There seems to be a great hue and cry in the wake of the current global economic downturn, that while we have great quantities of information at our fingertips, what we aren’t so easily able to extract from all this data … is wisdom. Nevertheless, wisdom, it turns out, presents an identifiable signature in our brain. That’s the good news – we can find it by its signature.

small_brain_animatedFor purposes of this research, scientists at The Stein Institute for Research at UC San Diego combed the neuroscience literature using keywords that involved attributes such as empathy, self-understanding, compassion or altruism, emotional stability, pro-social concerns and a tolerance for others’ values. These are generally considered to be cross-cultural components of wisdom.

What Dilip Jeste and Thomas Meeks found in their review of functional magnetic resonance imaging (fMRI) studies is that contemplating a situation calling for altruism activates a front part of the brain called the medial pre-frontal cortex. If moral decision-making is under consideration, then the brain appears to fire up rational thinking areas – the dorsolateral prefrontal cortex – emotional/social areas – the medial pre-frontal cortex – and conflict detection areas – the anterior cingulate cortex, sometimes associated with what’s commonly thought of as our “sixth sense.” Thus, the brain seems to make great use of the prefrontal areas, the place where optimal integration and connectivity appears to be able to keep our limbic systems in check so that we can get on with the work of being wise. It’s difficult to be consistently wise and emotionally disturbed at one and the same time.

This survey research actually confirms the nine middle prefrontal functions that Dan Siegel writes about in The Mindful Brain. Those are: bodily regulation, emotional balance, attuned communication, insight or self-knowing, the ability to self-soothe fearful reactions, intuition, morality and response flexibility – which is the ability to quickly course-correct when new information presents itself. So, we apparently know where wisdom lives in our brains (We have yet to do similar detailed studies on the neurons of the heart!). But by inference, we can guess how to strengthen and stabilize wisdom’s foundations. And bigger, stronger foundations produce a much bigger footprint.

Strengthening the Wisdom Circuits

More good news is that frequent practice with these six or nine attributes very likely grows and strengthens the connections in our Wisdom Circuitry. The more we model for our children, and the more we ourselves act compassionately and altruistically, the greater grows our capacity to act even more compassionately and altruistically in the future. Then, when neural pruning season arrives (apoptosis), because the Wisdom Circuits are demonstrating strength and frequent usage, they will have to be left in place to continue growing and connecting – those neurons won’t fall victim to the Great Neuro-Pruner.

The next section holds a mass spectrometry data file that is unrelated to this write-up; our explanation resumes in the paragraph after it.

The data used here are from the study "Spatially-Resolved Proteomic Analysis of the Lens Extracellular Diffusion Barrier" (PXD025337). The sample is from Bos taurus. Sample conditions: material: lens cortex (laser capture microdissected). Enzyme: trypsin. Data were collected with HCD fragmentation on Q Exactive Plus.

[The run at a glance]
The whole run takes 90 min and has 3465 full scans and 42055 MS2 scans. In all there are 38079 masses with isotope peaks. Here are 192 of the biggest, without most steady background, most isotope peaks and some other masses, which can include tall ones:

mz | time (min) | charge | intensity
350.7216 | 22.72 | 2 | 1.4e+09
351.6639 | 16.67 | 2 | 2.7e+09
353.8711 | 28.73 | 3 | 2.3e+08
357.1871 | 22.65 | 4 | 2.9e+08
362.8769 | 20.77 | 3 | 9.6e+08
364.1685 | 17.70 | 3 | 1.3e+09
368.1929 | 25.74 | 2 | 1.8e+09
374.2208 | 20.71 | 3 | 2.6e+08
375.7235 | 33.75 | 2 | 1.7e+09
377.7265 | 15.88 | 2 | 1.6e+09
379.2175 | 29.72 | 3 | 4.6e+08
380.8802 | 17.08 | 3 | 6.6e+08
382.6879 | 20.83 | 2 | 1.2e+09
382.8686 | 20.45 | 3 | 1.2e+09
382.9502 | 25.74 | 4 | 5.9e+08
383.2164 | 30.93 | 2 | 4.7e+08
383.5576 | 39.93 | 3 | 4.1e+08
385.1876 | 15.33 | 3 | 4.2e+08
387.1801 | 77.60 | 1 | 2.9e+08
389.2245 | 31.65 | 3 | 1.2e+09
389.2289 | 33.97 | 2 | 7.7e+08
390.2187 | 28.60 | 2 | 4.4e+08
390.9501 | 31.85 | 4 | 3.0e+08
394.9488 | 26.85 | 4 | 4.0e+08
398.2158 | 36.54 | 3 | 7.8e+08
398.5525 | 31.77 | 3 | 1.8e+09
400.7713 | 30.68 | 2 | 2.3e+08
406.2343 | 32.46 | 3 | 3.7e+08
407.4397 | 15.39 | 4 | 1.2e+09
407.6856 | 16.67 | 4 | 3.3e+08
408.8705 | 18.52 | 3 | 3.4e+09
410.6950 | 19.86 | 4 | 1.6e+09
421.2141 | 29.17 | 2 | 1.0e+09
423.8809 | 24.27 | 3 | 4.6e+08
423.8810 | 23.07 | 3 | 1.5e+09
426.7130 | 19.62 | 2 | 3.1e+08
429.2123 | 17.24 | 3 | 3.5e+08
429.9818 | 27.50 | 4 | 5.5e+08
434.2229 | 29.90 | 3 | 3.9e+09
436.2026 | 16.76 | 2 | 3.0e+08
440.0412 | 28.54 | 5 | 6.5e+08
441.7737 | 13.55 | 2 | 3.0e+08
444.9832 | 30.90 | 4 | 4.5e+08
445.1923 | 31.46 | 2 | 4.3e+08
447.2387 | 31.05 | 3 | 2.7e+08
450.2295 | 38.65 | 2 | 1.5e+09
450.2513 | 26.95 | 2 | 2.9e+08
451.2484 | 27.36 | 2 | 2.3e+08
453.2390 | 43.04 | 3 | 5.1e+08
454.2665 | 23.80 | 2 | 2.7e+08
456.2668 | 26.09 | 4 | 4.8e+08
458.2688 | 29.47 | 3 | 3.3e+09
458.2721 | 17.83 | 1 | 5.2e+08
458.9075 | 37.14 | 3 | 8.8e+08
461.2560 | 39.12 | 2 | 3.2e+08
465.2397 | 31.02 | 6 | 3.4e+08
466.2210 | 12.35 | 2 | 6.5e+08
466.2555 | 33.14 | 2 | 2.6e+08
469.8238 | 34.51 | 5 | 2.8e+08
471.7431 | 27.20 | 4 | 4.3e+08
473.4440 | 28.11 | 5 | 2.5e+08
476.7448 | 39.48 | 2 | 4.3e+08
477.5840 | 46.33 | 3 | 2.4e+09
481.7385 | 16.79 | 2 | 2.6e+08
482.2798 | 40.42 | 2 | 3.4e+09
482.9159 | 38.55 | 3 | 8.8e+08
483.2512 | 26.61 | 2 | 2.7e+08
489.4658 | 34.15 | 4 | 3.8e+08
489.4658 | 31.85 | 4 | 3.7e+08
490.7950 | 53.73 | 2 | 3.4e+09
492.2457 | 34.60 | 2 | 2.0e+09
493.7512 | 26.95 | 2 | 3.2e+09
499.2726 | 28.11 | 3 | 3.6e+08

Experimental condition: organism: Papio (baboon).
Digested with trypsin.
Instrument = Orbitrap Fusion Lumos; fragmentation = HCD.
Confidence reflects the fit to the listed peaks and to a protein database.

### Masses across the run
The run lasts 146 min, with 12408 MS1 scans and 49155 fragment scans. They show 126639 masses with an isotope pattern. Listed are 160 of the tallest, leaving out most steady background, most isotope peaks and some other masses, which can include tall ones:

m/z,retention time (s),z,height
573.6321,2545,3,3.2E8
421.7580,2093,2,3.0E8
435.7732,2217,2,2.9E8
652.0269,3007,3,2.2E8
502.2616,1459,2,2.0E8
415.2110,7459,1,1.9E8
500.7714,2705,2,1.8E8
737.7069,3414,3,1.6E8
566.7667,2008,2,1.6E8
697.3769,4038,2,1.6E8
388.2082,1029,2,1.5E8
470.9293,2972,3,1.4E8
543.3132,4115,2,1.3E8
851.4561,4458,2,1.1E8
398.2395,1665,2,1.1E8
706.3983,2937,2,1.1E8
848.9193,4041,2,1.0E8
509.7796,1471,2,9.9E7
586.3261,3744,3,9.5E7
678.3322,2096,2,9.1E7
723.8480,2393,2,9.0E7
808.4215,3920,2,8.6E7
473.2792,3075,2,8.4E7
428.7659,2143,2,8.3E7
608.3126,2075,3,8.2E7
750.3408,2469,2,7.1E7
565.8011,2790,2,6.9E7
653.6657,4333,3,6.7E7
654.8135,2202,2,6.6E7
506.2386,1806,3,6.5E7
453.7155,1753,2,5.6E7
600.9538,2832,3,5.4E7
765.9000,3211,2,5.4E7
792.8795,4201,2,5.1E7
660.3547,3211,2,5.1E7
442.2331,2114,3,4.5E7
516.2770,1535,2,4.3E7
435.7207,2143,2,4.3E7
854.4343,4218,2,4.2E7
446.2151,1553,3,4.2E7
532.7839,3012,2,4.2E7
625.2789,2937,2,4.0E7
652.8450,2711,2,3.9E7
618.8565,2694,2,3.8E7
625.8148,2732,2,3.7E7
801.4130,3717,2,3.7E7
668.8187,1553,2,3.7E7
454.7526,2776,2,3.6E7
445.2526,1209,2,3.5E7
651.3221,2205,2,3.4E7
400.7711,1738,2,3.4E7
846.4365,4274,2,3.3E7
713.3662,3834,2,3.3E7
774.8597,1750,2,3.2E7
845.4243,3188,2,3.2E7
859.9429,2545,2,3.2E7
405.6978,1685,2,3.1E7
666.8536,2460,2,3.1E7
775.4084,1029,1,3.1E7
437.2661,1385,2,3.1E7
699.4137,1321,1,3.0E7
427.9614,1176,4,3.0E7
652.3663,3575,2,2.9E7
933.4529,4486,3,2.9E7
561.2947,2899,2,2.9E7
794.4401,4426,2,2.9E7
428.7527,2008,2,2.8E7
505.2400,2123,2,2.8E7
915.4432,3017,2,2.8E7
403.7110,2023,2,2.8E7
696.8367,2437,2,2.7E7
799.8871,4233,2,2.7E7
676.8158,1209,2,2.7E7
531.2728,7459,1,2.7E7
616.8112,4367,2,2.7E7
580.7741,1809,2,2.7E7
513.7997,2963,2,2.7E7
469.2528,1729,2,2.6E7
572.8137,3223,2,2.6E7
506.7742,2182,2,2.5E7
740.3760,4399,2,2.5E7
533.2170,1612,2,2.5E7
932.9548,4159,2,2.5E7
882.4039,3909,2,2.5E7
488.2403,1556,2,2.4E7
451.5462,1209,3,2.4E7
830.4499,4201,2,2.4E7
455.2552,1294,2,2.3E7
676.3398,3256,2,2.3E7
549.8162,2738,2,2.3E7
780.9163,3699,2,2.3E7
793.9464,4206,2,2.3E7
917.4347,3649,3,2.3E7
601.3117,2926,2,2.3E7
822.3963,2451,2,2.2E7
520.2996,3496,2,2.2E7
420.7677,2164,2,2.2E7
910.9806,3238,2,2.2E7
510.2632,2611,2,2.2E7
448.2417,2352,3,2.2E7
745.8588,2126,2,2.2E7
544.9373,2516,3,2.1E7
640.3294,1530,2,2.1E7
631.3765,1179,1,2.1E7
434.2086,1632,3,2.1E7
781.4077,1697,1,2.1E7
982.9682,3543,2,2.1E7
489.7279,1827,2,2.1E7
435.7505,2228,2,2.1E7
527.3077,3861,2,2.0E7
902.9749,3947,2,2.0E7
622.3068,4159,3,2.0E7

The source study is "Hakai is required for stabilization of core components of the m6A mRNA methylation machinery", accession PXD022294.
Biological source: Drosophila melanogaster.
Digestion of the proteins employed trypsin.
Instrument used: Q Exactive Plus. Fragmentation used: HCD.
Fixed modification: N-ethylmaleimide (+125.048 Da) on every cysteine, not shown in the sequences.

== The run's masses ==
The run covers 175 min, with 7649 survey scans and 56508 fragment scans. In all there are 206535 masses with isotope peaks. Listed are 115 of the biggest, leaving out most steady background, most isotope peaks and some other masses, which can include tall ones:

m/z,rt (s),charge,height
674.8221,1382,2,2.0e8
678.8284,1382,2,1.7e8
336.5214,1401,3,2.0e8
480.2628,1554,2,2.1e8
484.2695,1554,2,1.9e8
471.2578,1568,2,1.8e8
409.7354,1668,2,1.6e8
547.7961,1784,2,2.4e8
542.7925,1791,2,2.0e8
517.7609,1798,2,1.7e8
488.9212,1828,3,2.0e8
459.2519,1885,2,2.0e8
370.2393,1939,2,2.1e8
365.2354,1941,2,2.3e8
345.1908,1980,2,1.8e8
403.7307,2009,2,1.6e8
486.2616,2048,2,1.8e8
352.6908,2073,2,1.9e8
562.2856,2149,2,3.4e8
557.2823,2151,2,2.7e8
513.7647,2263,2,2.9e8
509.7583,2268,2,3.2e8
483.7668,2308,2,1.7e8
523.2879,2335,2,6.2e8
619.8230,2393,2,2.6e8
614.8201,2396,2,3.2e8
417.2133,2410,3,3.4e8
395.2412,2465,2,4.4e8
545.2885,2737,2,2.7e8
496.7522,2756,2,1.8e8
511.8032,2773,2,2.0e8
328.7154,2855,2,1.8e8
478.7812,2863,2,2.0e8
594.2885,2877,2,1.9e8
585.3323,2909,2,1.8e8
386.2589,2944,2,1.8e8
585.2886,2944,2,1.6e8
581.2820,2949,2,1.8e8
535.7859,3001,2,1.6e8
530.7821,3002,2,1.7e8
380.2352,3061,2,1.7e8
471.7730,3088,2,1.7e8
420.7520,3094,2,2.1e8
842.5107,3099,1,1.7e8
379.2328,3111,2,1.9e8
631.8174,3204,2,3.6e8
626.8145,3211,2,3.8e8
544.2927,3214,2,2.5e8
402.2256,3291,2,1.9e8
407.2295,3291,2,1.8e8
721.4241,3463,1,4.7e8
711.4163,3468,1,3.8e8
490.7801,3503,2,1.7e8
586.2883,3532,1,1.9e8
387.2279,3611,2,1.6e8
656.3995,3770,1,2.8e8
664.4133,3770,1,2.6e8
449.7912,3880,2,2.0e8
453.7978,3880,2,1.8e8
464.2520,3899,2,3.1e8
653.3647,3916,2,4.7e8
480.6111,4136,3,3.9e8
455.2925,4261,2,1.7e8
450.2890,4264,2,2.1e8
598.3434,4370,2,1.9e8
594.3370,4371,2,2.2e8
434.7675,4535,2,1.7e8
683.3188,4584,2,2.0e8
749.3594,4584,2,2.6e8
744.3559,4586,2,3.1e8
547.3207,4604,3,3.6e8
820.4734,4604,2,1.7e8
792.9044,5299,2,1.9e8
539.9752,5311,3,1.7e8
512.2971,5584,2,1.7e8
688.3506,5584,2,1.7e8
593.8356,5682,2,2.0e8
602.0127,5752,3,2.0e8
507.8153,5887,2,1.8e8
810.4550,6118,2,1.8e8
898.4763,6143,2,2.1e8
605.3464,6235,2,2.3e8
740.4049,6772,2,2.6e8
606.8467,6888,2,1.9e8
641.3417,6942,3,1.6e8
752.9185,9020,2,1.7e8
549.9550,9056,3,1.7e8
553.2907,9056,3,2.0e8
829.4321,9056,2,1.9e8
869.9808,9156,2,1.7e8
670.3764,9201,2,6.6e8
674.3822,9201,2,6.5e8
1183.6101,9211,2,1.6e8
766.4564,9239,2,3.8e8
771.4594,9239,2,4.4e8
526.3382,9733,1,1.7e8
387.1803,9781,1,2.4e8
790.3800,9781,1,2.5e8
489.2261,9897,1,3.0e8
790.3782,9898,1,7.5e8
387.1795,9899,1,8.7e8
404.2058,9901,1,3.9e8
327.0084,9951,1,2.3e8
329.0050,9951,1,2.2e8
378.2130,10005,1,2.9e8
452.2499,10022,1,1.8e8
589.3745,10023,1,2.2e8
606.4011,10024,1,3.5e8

I’ve already written here about Stephen Post’s research on the health benefits of altruism. In the brain, it’s not so much what you know, as who you know. Just like in Hollywood and Silicon Valley, it’s the connections you have that get your movie made or your startup company funded. As a general rule, the more connections the neurons in your brain make – particularly from the prefrontal areas where wisdom appears to reside – to the other areas, the better much of the rest of the heart, brain, mind and body appear to function. This assertion also seems to be borne out by Pat Kuhl’s research that took advantage of the open language window in toddlers. She apparently increased their overall neural connectivity by exposing them to a second language during this critical developmental window. As might be predicted, the results appeared to generalize to other areas, resulting in increased developmental function.

Not So Fast

twitter-jpeg1So that’s the good news: wisdom can be learned and strengthened through practice. The bad news though, is that the Wisdom Circuits apparently don’t work so well with today’s rapid-fire technologies. Communication mediums like cell phone texting and Twitter may be moving us away from developing and strengthening our Wisdom Circuits as this recent study by neuroscience superstar, Antonio Damasio suggests. Developing wisdom it appears, requires us to slow down and take time for reflection.

More bad news is that those in power who might model and make the best use of wisdom, rarely get much training and practice developing it. (Seeing them on the floor of the Senate and House distractedly texting and Twittering does not inspire great confidence, by the way). If the quants and power brokers on Wall Street had brains that were trained and organized early on to be deeply concerned with empathy, self-understanding, compassion or altruism, emotional stability, pro-social concerns and a tolerance for others’ values – the essential components of wisdom – my bet is that we wouldn’t be in the fiscal mess the world is currently in. Robust Wisdom Circuits would have helped us all steer a much safer course.